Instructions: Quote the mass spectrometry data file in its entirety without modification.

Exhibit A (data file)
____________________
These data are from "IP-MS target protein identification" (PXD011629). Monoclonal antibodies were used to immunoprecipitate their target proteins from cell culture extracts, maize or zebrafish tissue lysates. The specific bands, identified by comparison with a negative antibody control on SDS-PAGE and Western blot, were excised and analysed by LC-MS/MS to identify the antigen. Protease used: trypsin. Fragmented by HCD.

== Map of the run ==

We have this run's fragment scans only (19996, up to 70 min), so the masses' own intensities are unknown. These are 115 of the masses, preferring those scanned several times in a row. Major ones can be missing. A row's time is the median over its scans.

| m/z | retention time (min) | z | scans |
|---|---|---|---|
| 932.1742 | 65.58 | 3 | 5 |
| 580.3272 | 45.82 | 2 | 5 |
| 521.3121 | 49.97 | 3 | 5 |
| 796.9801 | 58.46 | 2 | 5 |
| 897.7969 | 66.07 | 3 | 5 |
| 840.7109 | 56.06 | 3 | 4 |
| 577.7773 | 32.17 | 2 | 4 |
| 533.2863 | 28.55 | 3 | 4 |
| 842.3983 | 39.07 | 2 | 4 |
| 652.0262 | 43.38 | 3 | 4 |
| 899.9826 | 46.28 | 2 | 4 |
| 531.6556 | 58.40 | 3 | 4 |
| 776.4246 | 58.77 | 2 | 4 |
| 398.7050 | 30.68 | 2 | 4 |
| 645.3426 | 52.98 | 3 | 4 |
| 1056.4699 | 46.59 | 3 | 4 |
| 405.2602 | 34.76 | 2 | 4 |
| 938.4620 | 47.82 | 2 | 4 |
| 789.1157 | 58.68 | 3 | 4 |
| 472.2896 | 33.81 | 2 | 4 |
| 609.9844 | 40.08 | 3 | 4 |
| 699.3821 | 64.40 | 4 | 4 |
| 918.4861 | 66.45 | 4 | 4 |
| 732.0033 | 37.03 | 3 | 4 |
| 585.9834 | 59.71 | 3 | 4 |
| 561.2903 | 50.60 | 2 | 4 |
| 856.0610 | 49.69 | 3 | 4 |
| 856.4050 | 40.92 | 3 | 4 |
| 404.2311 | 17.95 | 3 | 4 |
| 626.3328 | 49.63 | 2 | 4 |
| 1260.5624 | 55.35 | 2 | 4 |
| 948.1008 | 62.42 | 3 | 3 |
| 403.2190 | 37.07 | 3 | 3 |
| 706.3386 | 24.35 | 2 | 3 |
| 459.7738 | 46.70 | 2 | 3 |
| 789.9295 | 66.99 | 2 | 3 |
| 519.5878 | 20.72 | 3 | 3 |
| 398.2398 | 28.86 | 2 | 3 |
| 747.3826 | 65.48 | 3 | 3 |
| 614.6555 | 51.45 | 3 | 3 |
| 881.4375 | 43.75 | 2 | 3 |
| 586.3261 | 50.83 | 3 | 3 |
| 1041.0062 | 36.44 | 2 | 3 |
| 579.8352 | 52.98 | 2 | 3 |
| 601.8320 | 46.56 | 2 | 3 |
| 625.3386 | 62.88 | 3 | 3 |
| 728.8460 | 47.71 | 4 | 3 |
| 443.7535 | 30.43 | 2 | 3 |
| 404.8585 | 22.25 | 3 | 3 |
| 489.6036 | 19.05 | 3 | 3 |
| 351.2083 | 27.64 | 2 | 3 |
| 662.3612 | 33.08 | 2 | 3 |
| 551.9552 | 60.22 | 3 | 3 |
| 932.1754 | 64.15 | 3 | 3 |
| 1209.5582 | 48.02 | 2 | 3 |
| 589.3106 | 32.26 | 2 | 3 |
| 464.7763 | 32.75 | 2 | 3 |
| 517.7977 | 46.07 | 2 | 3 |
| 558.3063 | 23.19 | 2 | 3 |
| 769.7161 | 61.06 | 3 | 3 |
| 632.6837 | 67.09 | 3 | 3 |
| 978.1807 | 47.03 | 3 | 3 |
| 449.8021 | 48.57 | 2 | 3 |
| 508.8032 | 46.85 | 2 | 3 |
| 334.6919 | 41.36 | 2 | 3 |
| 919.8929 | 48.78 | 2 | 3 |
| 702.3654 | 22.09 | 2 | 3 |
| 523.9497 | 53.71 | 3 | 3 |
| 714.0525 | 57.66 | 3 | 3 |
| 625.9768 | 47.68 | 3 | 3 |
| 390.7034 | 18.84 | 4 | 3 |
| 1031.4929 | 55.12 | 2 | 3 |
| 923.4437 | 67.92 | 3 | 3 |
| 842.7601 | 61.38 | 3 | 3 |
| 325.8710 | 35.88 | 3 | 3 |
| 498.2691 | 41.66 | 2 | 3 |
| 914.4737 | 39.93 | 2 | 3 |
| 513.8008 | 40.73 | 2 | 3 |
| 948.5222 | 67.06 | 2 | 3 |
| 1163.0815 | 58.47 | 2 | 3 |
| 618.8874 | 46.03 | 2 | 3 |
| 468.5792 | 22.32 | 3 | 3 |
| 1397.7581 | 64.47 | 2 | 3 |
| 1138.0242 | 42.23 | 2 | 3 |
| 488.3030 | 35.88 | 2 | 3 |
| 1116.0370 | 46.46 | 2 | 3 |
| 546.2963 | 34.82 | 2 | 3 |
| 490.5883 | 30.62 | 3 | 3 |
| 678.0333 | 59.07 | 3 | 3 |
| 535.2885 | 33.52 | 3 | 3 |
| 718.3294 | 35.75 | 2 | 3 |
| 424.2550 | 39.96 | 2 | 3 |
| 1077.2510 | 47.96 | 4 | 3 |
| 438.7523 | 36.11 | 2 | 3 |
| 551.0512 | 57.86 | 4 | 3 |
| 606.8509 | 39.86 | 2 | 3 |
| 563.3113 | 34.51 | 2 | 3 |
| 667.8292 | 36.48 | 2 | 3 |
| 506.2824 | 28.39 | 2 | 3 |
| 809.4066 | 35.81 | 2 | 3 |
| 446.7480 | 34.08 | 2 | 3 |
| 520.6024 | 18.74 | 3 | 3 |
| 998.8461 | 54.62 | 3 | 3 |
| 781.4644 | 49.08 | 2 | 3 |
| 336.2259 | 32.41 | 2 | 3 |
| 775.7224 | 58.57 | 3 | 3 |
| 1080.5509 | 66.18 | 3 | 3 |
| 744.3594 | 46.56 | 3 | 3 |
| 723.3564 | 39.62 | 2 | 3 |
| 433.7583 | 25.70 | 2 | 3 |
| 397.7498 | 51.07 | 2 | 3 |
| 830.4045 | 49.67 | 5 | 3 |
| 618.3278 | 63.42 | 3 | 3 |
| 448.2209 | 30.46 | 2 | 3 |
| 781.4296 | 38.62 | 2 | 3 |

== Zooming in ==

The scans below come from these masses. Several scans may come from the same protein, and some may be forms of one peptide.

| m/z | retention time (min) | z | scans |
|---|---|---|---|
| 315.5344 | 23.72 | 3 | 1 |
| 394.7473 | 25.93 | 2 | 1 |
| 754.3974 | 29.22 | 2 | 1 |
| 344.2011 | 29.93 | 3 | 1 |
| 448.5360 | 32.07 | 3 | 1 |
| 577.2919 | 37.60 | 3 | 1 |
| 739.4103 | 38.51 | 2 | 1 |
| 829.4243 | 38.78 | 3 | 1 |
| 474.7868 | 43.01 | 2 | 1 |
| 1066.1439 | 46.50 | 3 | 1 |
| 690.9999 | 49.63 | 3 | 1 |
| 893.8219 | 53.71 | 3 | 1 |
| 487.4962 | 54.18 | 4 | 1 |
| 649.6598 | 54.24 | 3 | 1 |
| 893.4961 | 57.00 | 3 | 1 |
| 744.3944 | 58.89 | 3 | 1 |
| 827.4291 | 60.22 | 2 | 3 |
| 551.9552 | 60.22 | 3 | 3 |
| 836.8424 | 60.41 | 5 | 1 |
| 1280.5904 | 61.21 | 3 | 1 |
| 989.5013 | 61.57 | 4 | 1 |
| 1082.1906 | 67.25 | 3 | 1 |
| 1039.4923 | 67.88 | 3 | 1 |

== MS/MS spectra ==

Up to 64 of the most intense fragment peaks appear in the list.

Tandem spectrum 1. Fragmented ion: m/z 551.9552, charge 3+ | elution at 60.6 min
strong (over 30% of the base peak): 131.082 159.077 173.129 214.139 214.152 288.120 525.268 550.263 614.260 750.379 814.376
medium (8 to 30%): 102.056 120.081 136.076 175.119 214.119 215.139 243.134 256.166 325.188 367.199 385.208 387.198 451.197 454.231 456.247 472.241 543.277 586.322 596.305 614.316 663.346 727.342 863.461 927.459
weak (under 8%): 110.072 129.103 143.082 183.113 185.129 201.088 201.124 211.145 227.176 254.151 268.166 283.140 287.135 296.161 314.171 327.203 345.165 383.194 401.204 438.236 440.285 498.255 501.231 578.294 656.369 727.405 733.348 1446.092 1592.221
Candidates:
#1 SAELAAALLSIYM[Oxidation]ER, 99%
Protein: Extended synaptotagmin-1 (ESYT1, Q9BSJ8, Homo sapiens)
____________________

These data are from "IP-MS target protein identification" (PXD011629). Monoclonal antibodies were used to immunoprecipitate their target proteins from cell culture extracts, maize or zebrafish tissue lysates. The specific bands, identified by comparison with a negative antibody control on SDS-PAGE and Western blot, were excised and analysed by LC-MS/MS to identify the antigen. Protease used: trypsin. Fragmented by HCD.

== Map of the run ==

We have this run's fragment scans only (19996, up to 70 min), so the masses' own intensities are unknown. These are 115 of the masses, preferring those scanned several times in a row. Major ones can be missing. A row's time is the median over its scans.

| m/z | retention time (min) | z | scans |
|---|---|---|---|
| 932.1742 | 65.58 | 3 | 5 |
| 580.3272 | 45.82 | 2 | 5 |
| 521.3121 | 49.97 | 3 | 5 |
| 796.9801 | 58.46 | 2 | 5 |
| 897.7969 | 66.07 | 3 | 5 |
| 840.7109 | 56.06 | 3 | 4 |
| 577.7773 | 32.17 | 2 | 4 |
| 533.2863 | 28.55 | 3 | 4 |
| 842.3983 | 39.07 | 2 | 4 |
| 652.0262 | 43.38 | 3 | 4 |
| 899.9826 | 46.28 | 2 | 4 |
| 531.6556 | 58.40 | 3 | 4 |
| 776.4246 | 58.77 | 2 | 4 |
| 398.7050 | 30.68 | 2 | 4 |
| 645.3426 | 52.98 | 3 | 4 |
| 1056.4699 | 46.59 | 3 | 4 |
| 405.2602 | 34.76 | 2 | 4 |
| 938.4620 | 47.82 | 2 | 4 |
| 789.1157 | 58.68 | 3 | 4 |
| 472.2896 | 33.81 | 2 | 4 |
| 609.9844 | 40.08 | 3 | 4 |
| 699.3821 | 64.40 | 4 | 4 |
| 918.4861 | 66.45 | 4 | 4 |
| 732.0033 | 37.03 | 3 | 4 |
| 585.9834 | 59.71 | 3 | 4 |
| 561.2903 | 50.60 | 2 | 4 |
| 856.0610 | 49.69 | 3 | 4 |
| 856.4050 | 40.92 | 3 | 4 |
| 404.2311 | 17.95 | 3 | 4 |
| 626.3328 | 49.63 | 2 | 4 |
| 1260.5624 | 55.35 | 2 | 4 |
| 948.1008 | 62.42 | 3 | 3 |
| 403.2190 | 37.07 | 3 | 3 |
| 706.3386 | 24.35 | 2 | 3 |
| 459.7738 | 46.70 | 2 | 3 |
| 789.9295 | 66.99 | 2 | 3 |
| 519.5878 | 20.72 | 3 | 3 |
| 398.2398 | 28.86 | 2 | 3 |
| 747.3826 | 65.48 | 3 | 3 |
| 614.6555 | 51.45 | 3 | 3 |
| 881.4375 | 43.75 | 2 | 3 |
| 586.3261 | 50.83 | 3 | 3 |
| 1041.0062 | 36.44 | 2 | 3 |
| 579.8352 | 52.98 | 2 | 3 |
| 601.8320 | 46.56 | 2 | 3 |
| 625.3386 | 62.88 | 3 | 3 |
| 728.8460 | 47.71 | 4 | 3 |
| 443.7535 | 30.43 | 2 | 3 |
| 404.8585 | 22.25 | 3 | 3 |
| 489.6036 | 19.05 | 3 | 3 |
| 351.2083 | 27.64 | 2 | 3 |
| 662.3612 | 33.08 | 2 | 3 |
| 551.9552 | 60.22 | 3 | 3 |
| 932.1754 | 64.15 | 3 | 3 |
| 1209.5582 | 48.02 | 2 | 3 |
| 589.3106 | 32.26 | 2 | 3 |
| 464.7763 | 32.75 | 2 | 3 |
| 517.7977 | 46.07 | 2 | 3 |
| 558.3063 | 23.19 | 2 | 3 |
| 769.7161 | 61.06 | 3 | 3 |
| 632.6837 | 67.09 | 3 | 3 |
| 978.1807 | 47.03 | 3 | 3 |
| 449.8021 | 48.57 | 2 | 3 |
| 508.8032 | 46.85 | 2 | 3 |
| 334.6919 | 41.36 | 2 | 3 |
| 919.8929 | 48.78 | 2 | 3 |
| 702.3654 | 22.09 | 2 | 3 |
| 523.9497 | 53.71 | 3 | 3 |
| 714.0525 | 57.66 | 3 | 3 |
| 625.9768 | 47.68 | 3 | 3 |
| 390.7034 | 18.84 | 4 | 3 |
| 1031.4929 | 55.12 | 2 | 3 |
| 923.4437 | 67.92 | 3 | 3 |
| 842.7601 | 61.38 | 3 | 3 |
| 325.8710 | 35.88 | 3 | 3 |
| 498.2691 | 41.66 | 2 | 3 |
| 914.4737 | 39.93 | 2 | 3 |
| 513.8008 | 40.73 | 2 | 3 |
| 948.5222 | 67.06 | 2 | 3 |
| 1163.0815 | 58.47 | 2 | 3 |
| 618.8874 | 46.03 | 2 | 3 |
| 468.5792 | 22.32 | 3 | 3 |
| 1397.7581 | 64.47 | 2 | 3 |
| 1138.0242 | 42.23 | 2 | 3 |
| 488.3030 | 35.88 | 2 | 3 |
| 1116.0370 | 46.46 | 2 | 3 |
| 546.2963 | 34.82 | 2 | 3 |
| 490.5883 | 30.62 | 3 | 3 |
| 678.0333 | 59.07 | 3 | 3 |
| 535.2885 | 33.52 | 3 | 3 |
| 718.3294 | 35.75 | 2 | 3 |
| 424.2550 | 39.96 | 2 | 3 |
| 1077.2510 | 47.96 | 4 | 3 |
| 438.7523 | 36.11 | 2 | 3 |
| 551.0512 | 57.86 | 4 | 3 |
| 606.8509 | 39.86 | 2 | 3 |
| 563.3113 | 34.51 | 2 | 3 |
| 667.8292 | 36.48 | 2 | 3 |
| 506.2824 | 28.39 | 2 | 3 |
| 809.4066 | 35.81 | 2 | 3 |
| 446.7480 | 34.08 | 2 | 3 |
| 520.6024 | 18.74 | 3 | 3 |
| 998.8461 | 54.62 | 3 | 3 |
| 781.4644 | 49.08 | 2 | 3 |
| 336.2259 | 32.41 | 2 | 3 |
| 775.7224 | 58.57 | 3 | 3 |
| 1080.5509 | 66.18 | 3 | 3 |
| 744.3594 | 46.56 | 3 | 3 |
| 723.3564 | 39.62 | 2 | 3 |
| 433.7583 | 25.70 | 2 | 3 |
| 397.7498 | 51.07 | 2 | 3 |
| 830.4045 | 49.67 | 5 | 3 |
| 618.3278 | 63.42 | 3 | 3 |
| 448.2209 | 30.46 | 2 | 3 |
| 781.4296 | 38.62 | 2 | 3 |

== Zooming in ==

The scans below come from these masses. Several scans may come from the same protein, and some may be forms of one peptide.

| m/z | retention time (min) | z | scans |
|---|---|---|---|
| 315.5344 | 23.72 | 3 | 1 |
| 394.7473 | 25.93 | 2 | 1 |
| 754.3974 | 29.22 | 2 | 1 |
| 344.2011 | 29.93 | 3 | 1 |
| 448.5360 | 32.07 | 3 | 1 |
| 577.2919 | 37.60 | 3 | 1 |
| 739.4103 | 38.51 | 2 | 1 |
| 829.4243 | 38.78 | 3 | 1 |
| 474.7868 | 43.01 | 2 | 1 |
| 1066.1439 | 46.50 | 3 | 1 |
| 690.9999 | 49.63 | 3 | 1 |
| 893.8219 | 53.71 | 3 | 1 |
| 487.4962 | 54.18 | 4 | 1 |
| 649.6598 | 54.24 | 3 | 1 |
| 893.4961 | 57.00 | 3 | 1 |
| 744.3944 | 58.89 | 3 | 1 |
| 827.4291 | 60.22 | 2 | 3 |
| 551.9552 | 60.22 | 3 | 3 |
| 836.8424 | 60.41 | 5 | 1 |
| 1280.5904 | 61.21 | 3 | 1 |
| 989.5013 | 61.57 | 4 | 1 |
| 1082.1906 | 67.25 | 3 | 1 |
| 1039.4923 | 67.88 | 3 | 1 |

== MS/MS spectra ==

Up to 64 of the most intense fragment peaks appear in the list.

Tandem spectrum 1. Fragmented ion: m/z 551.9552, charge 3+ | elution at 60.6 min
strong (over 30% of the base peak): 131.082 159.077 173.129 214.139 214.152 288.120 525.268 550.263 614.260 750.379 814.376
medium (8 to 30%): 102.056 120.081 136.076 175.119 214.119 215.139 243.134 256.166 325.188 367.199 385.208 387.198 451.197 454.231 456.247 472.241 543.277 586.322 596.305 614.316 663.346 727.342 863.461 927.459
weak (under 8%): 110.072 129.103 143.082 183.113 185.129 201.088 201.124 211.145 227.176 254.151 268.166 283.140 287.135 296.161 314.171 327.203 345.165 383.194 401.204 438.236 440.285 498.255 501.231 578.294 656.369 727.405 733.348 1446.092 1592.221
Candidates:
#1 SAELAAALLSIYM[Oxidation]ER, 99%
Protein: Extended synaptotagmin-1 (ESYT1, Q9BSJ8, Homo sapiens)